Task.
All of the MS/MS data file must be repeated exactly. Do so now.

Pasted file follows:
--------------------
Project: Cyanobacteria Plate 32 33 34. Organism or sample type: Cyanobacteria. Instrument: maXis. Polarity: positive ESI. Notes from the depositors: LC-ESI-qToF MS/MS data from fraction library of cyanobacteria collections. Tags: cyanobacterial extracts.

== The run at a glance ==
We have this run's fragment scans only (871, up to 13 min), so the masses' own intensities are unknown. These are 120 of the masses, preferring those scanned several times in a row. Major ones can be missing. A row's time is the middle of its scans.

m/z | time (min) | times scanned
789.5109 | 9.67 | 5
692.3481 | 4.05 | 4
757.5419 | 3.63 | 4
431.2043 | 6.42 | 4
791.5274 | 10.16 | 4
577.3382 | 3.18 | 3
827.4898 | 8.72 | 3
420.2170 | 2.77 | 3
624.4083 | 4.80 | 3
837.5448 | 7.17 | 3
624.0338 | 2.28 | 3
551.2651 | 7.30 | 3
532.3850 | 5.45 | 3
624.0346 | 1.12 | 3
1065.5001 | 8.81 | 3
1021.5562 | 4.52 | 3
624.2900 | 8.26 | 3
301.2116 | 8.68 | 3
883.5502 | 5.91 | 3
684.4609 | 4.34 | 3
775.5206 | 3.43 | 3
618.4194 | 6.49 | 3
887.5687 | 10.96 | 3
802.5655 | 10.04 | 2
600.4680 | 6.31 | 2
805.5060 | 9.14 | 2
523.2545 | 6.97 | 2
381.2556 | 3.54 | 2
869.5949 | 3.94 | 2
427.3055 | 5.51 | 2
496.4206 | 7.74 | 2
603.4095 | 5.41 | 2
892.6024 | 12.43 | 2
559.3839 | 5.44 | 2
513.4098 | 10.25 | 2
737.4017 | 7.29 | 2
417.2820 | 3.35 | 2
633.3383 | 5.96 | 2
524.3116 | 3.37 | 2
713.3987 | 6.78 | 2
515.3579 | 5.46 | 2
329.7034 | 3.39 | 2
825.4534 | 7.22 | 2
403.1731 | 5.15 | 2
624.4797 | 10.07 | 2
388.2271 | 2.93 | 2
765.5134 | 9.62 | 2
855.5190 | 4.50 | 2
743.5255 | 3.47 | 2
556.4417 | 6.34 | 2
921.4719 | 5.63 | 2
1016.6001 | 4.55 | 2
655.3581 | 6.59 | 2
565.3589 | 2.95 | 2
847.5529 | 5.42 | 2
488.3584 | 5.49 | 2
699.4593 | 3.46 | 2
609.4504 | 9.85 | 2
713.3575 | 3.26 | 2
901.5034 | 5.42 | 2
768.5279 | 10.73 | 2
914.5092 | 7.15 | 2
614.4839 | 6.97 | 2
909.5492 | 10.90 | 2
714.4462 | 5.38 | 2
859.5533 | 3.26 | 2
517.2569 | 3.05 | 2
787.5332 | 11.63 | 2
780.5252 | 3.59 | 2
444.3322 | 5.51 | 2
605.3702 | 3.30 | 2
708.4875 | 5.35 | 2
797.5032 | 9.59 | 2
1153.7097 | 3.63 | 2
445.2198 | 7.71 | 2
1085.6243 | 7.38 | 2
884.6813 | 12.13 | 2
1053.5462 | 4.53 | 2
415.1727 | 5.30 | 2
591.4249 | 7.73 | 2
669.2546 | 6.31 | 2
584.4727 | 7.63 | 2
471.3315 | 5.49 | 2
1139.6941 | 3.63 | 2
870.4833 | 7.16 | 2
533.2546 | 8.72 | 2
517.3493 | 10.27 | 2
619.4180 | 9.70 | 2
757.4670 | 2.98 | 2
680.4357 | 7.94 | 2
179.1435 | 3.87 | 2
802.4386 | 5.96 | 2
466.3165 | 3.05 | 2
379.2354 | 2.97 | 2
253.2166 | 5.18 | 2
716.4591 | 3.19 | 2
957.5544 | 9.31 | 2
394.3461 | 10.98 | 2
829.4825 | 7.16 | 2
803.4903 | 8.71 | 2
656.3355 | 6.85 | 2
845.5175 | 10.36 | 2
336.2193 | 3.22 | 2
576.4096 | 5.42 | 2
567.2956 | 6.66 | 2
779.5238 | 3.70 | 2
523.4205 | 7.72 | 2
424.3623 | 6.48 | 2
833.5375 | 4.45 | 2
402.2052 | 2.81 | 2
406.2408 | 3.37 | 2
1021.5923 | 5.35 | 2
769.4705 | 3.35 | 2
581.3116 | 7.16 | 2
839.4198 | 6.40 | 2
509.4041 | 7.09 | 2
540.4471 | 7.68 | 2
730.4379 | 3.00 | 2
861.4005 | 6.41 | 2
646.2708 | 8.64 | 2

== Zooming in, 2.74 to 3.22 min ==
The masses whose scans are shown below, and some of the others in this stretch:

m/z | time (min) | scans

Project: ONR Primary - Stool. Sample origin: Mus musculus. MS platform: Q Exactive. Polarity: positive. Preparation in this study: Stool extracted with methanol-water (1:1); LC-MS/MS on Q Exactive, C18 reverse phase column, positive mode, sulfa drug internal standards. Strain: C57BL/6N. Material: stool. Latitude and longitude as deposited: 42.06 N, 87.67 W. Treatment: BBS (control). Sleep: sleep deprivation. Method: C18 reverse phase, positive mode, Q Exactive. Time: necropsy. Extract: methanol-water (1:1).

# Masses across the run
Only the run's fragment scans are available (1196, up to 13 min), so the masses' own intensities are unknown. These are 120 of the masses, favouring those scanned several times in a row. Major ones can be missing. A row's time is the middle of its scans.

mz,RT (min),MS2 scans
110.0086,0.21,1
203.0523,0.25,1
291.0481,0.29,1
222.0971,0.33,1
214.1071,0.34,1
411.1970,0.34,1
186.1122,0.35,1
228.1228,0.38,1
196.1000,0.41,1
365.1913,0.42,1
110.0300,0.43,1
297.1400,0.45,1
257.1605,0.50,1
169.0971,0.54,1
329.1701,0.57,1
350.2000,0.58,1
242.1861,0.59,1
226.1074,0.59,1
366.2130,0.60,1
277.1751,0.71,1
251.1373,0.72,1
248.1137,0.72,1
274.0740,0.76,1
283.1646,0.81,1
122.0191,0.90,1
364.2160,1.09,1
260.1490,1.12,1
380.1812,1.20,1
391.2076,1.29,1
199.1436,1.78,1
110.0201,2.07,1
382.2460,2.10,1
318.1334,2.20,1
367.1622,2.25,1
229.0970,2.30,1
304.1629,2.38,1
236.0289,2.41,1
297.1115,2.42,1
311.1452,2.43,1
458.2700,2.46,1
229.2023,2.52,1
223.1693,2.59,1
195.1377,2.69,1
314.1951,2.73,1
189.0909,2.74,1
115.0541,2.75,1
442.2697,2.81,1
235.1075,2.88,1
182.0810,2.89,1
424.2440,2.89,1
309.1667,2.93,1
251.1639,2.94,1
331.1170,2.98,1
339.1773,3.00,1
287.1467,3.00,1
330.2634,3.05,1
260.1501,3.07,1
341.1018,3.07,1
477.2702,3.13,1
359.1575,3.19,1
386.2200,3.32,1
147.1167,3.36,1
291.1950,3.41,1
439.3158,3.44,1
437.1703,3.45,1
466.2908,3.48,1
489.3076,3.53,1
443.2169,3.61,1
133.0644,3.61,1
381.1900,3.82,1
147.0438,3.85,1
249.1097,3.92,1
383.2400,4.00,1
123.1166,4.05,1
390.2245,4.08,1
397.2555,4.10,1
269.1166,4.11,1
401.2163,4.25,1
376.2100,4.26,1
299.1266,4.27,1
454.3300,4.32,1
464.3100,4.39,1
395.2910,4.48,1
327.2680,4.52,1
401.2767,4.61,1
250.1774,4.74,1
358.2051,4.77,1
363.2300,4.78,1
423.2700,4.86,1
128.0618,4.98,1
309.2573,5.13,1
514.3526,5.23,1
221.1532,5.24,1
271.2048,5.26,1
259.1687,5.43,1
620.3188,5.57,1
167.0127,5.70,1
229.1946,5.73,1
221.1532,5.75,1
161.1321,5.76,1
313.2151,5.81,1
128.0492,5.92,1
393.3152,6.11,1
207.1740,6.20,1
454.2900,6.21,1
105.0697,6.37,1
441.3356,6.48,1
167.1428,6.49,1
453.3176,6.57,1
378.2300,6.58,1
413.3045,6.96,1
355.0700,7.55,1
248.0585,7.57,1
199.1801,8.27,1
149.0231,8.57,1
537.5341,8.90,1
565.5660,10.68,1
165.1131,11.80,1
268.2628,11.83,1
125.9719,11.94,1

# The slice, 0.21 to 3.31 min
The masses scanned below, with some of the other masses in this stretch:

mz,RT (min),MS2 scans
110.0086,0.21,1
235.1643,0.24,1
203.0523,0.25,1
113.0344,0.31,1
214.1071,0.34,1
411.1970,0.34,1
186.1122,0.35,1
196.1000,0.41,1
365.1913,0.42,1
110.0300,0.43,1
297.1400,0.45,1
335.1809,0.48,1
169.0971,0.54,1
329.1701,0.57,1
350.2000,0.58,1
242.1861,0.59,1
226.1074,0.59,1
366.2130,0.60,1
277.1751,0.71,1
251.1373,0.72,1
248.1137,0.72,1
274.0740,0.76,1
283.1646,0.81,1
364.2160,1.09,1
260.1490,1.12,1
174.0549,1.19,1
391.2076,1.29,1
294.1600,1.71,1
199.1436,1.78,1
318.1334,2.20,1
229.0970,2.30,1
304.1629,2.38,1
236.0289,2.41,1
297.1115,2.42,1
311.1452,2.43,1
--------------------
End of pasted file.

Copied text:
Project: Cyanobacteria Plate 32 33 34. Organism or sample type: Cyanobacteria. Instrument: maXis. Polarity: positive ESI. Notes from the depositors: LC-ESI-qToF MS/MS data from fraction library of cyanobacteria collections. Tags: cyanobacterial extracts.

== The run at a glance ==
We have this run's fragment scans only (871, up to 13 min), so the masses' own intensities are unknown. These are 120 of the masses, preferring those scanned several times in a row. Major ones can be missing. A row's time is the middle of its scans.

m/z | time (min) | times scanned
789.5109 | 9.67 | 5
692.3481 | 4.05 | 4
757.5419 | 3.63 | 4
431.2043 | 6.42 | 4
791.5274 | 10.16 | 4
577.3382 | 3.18 | 3
827.4898 | 8.72 | 3
420.2170 | 2.77 | 3
624.4083 | 4.80 | 3
837.5448 | 7.17 | 3
624.0338 | 2.28 | 3
551.2651 | 7.30 | 3
532.3850 | 5.45 | 3
624.0346 | 1.12 | 3
1065.5001 | 8.81 | 3
1021.5562 | 4.52 | 3
624.2900 | 8.26 | 3
301.2116 | 8.68 | 3
883.5502 | 5.91 | 3
684.4609 | 4.34 | 3
775.5206 | 3.43 | 3
618.4194 | 6.49 | 3
887.5687 | 10.96 | 3
802.5655 | 10.04 | 2
600.4680 | 6.31 | 2
805.5060 | 9.14 | 2
523.2545 | 6.97 | 2
381.2556 | 3.54 | 2
869.5949 | 3.94 | 2
427.3055 | 5.51 | 2
496.4206 | 7.74 | 2
603.4095 | 5.41 | 2
892.6024 | 12.43 | 2
559.3839 | 5.44 | 2
513.4098 | 10.25 | 2
737.4017 | 7.29 | 2
417.2820 | 3.35 | 2
633.3383 | 5.96 | 2
524.3116 | 3.37 | 2
713.3987 | 6.78 | 2
515.3579 | 5.46 | 2
329.7034 | 3.39 | 2
825.4534 | 7.22 | 2
403.1731 | 5.15 | 2
624.4797 | 10.07 | 2
388.2271 | 2.93 | 2
765.5134 | 9.62 | 2
855.5190 | 4.50 | 2
743.5255 | 3.47 | 2
556.4417 | 6.34 | 2
921.4719 | 5.63 | 2
1016.6001 | 4.55 | 2
655.3581 | 6.59 | 2
565.3589 | 2.95 | 2
847.5529 | 5.42 | 2
488.3584 | 5.49 | 2
699.4593 | 3.46 | 2
609.4504 | 9.85 | 2
713.3575 | 3.26 | 2
901.5034 | 5.42 | 2
768.5279 | 10.73 | 2
914.5092 | 7.15 | 2
614.4839 | 6.97 | 2
909.5492 | 10.90 | 2
714.4462 | 5.38 | 2
859.5533 | 3.26 | 2
517.2569 | 3.05 | 2
787.5332 | 11.63 | 2
780.5252 | 3.59 | 2
444.3322 | 5.51 | 2
605.3702 | 3.30 | 2
708.4875 | 5.35 | 2
797.5032 | 9.59 | 2
1153.7097 | 3.63 | 2
445.2198 | 7.71 | 2
1085.6243 | 7.38 | 2
884.6813 | 12.13 | 2
1053.5462 | 4.53 | 2
415.1727 | 5.30 | 2
591.4249 | 7.73 | 2
669.2546 | 6.31 | 2
584.4727 | 7.63 | 2
471.3315 | 5.49 | 2
1139.6941 | 3.63 | 2
870.4833 | 7.16 | 2
533.2546 | 8.72 | 2
517.3493 | 10.27 | 2
619.4180 | 9.70 | 2
757.4670 | 2.98 | 2
680.4357 | 7.94 | 2
179.1435 | 3.87 | 2
802.4386 | 5.96 | 2
466.3165 | 3.05 | 2
379.2354 | 2.97 | 2
253.2166 | 5.18 | 2
716.4591 | 3.19 | 2
957.5544 | 9.31 | 2
394.3461 | 10.98 | 2
829.4825 | 7.16 | 2
803.4903 | 8.71 | 2
656.3355 | 6.85 | 2
845.5175 | 10.36 | 2
336.2193 | 3.22 | 2
576.4096 | 5.42 | 2
567.2956 | 6.66 | 2
779.5238 | 3.70 | 2
523.4205 | 7.72 | 2
424.3623 | 6.48 | 2
833.5375 | 4.45 | 2
402.2052 | 2.81 | 2
406.2408 | 3.37 | 2
1021.5923 | 5.35 | 2
769.4705 | 3.35 | 2
581.3116 | 7.16 | 2
839.4198 | 6.40 | 2
509.4041 | 7.09 | 2
540.4471 | 7.68 | 2
730.4379 | 3.00 | 2
861.4005 | 6.41 | 2
646.2708 | 8.64 | 2

== Zooming in, 2.74 to 3.22 min ==
The masses whose scans are shown below, and some of the others in this stretch:

m/z | time (min) | scans

Project: ONR Primary - Stool. Sample origin: Mus musculus. MS platform: Q Exactive. Polarity: positive. Preparation in this study: Stool extracted with methanol-water (1:1); LC-MS/MS on Q Exactive, C18 reverse phase column, positive mode, sulfa drug internal standards. Strain: C57BL/6N. Material: stool. Latitude and longitude as deposited: 42.06 N, 87.67 W. Treatment: BBS (control). Sleep: sleep deprivation. Method: C18 reverse phase, positive mode, Q Exactive. Time: necropsy. Extract: methanol-water (1:1).

# Masses across the run
Only the run's fragment scans are available (1196, up to 13 min), so the masses' own intensities are unknown. These are 120 of the masses, favouring those scanned several times in a row. Major ones can be missing. A row's time is the middle of its scans.

mz,RT (min),MS2 scans
110.0086,0.21,1
203.0523,0.25,1
291.0481,0.29,1
222.0971,0.33,1
214.1071,0.34,1
411.1970,0.34,1
186.1122,0.35,1
228.1228,0.38,1
196.1000,0.41,1
365.1913,0.42,1
110.0300,0.43,1
297.1400,0.45,1
257.1605,0.50,1
169.0971,0.54,1
329.1701,0.57,1
350.2000,0.58,1
242.1861,0.59,1
226.1074,0.59,1
366.2130,0.60,1
277.1751,0.71,1
251.1373,0.72,1
248.1137,0.72,1
274.0740,0.76,1
283.1646,0.81,1
122.0191,0.90,1
364.2160,1.09,1
260.1490,1.12,1
380.1812,1.20,1
391.2076,1.29,1
199.1436,1.78,1
110.0201,2.07,1
382.2460,2.10,1
318.1334,2.20,1
367.1622,2.25,1
229.0970,2.30,1
304.1629,2.38,1
236.0289,2.41,1
297.1115,2.42,1
311.1452,2.43,1
458.2700,2.46,1
229.2023,2.52,1
223.1693,2.59,1
195.1377,2.69,1
314.1951,2.73,1
189.0909,2.74,1
115.0541,2.75,1
442.2697,2.81,1
235.1075,2.88,1
182.0810,2.89,1
424.2440,2.89,1
309.1667,2.93,1
251.1639,2.94,1
331.1170,2.98,1
339.1773,3.00,1
287.1467,3.00,1
330.2634,3.05,1
260.1501,3.07,1
341.1018,3.07,1
477.2702,3.13,1
359.1575,3.19,1
386.2200,3.32,1
147.1167,3.36,1
291.1950,3.41,1
439.3158,3.44,1
437.1703,3.45,1
466.2908,3.48,1
489.3076,3.53,1
443.2169,3.61,1
133.0644,3.61,1
381.1900,3.82,1
147.0438,3.85,1
249.1097,3.92,1
383.2400,4.00,1
123.1166,4.05,1
390.2245,4.08,1
397.2555,4.10,1
269.1166,4.11,1
401.2163,4.25,1
376.2100,4.26,1
299.1266,4.27,1
454.3300,4.32,1
464.3100,4.39,1
395.2910,4.48,1
327.2680,4.52,1
401.2767,4.61,1
250.1774,4.74,1
358.2051,4.77,1
363.2300,4.78,1
423.2700,4.86,1
128.0618,4.98,1
309.2573,5.13,1
514.3526,5.23,1
221.1532,5.24,1
271.2048,5.26,1
259.1687,5.43,1
620.3188,5.57,1
167.0127,5.70,1
229.1946,5.73,1
221.1532,5.75,1
161.1321,5.76,1
313.2151,5.81,1
128.0492,5.92,1
393.3152,6.11,1
207.1740,6.20,1
454.2900,6.21,1
105.0697,6.37,1
441.3356,6.48,1
167.1428,6.49,1
453.3176,6.57,1
378.2300,6.58,1
413.3045,6.96,1
355.0700,7.55,1
248.0585,7.57,1
199.1801,8.27,1
149.0231,8.57,1
537.5341,8.90,1
565.5660,10.68,1
165.1131,11.80,1
268.2628,11.83,1
125.9719,11.94,1

# The slice, 0.21 to 3.31 min
The masses scanned below, with some of the other masses in this stretch:

mz,RT (min),MS2 scans
110.0086,0.21,1
235.1643,0.24,1
203.0523,0.25,1
113.0344,0.31,1
214.1071,0.34,1
411.1970,0.34,1
186.1122,0.35,1
196.1000,0.41,1
365.1913,0.42,1
110.0300,0.43,1
297.1400,0.45,1
335.1809,0.48,1
169.0971,0.54,1
329.1701,0.57,1
350.2000,0.58,1
242.1861,0.59,1
226.1074,0.59,1
366.2130,0.60,1
277.1751,0.71,1
251.1373,0.72,1
248.1137,0.72,1
274.0740,0.76,1
283.1646,0.81,1
364.2160,1.09,1
260.1490,1.12,1
174.0549,1.19,1
391.2076,1.29,1
294.1600,1.71,1
199.1436,1.78,1
318.1334,2.20,1
229.0970,2.30,1
304.1629,2.38,1
236.0289,2.41,1
297.1115,2.42,1
311.1452,2.43,1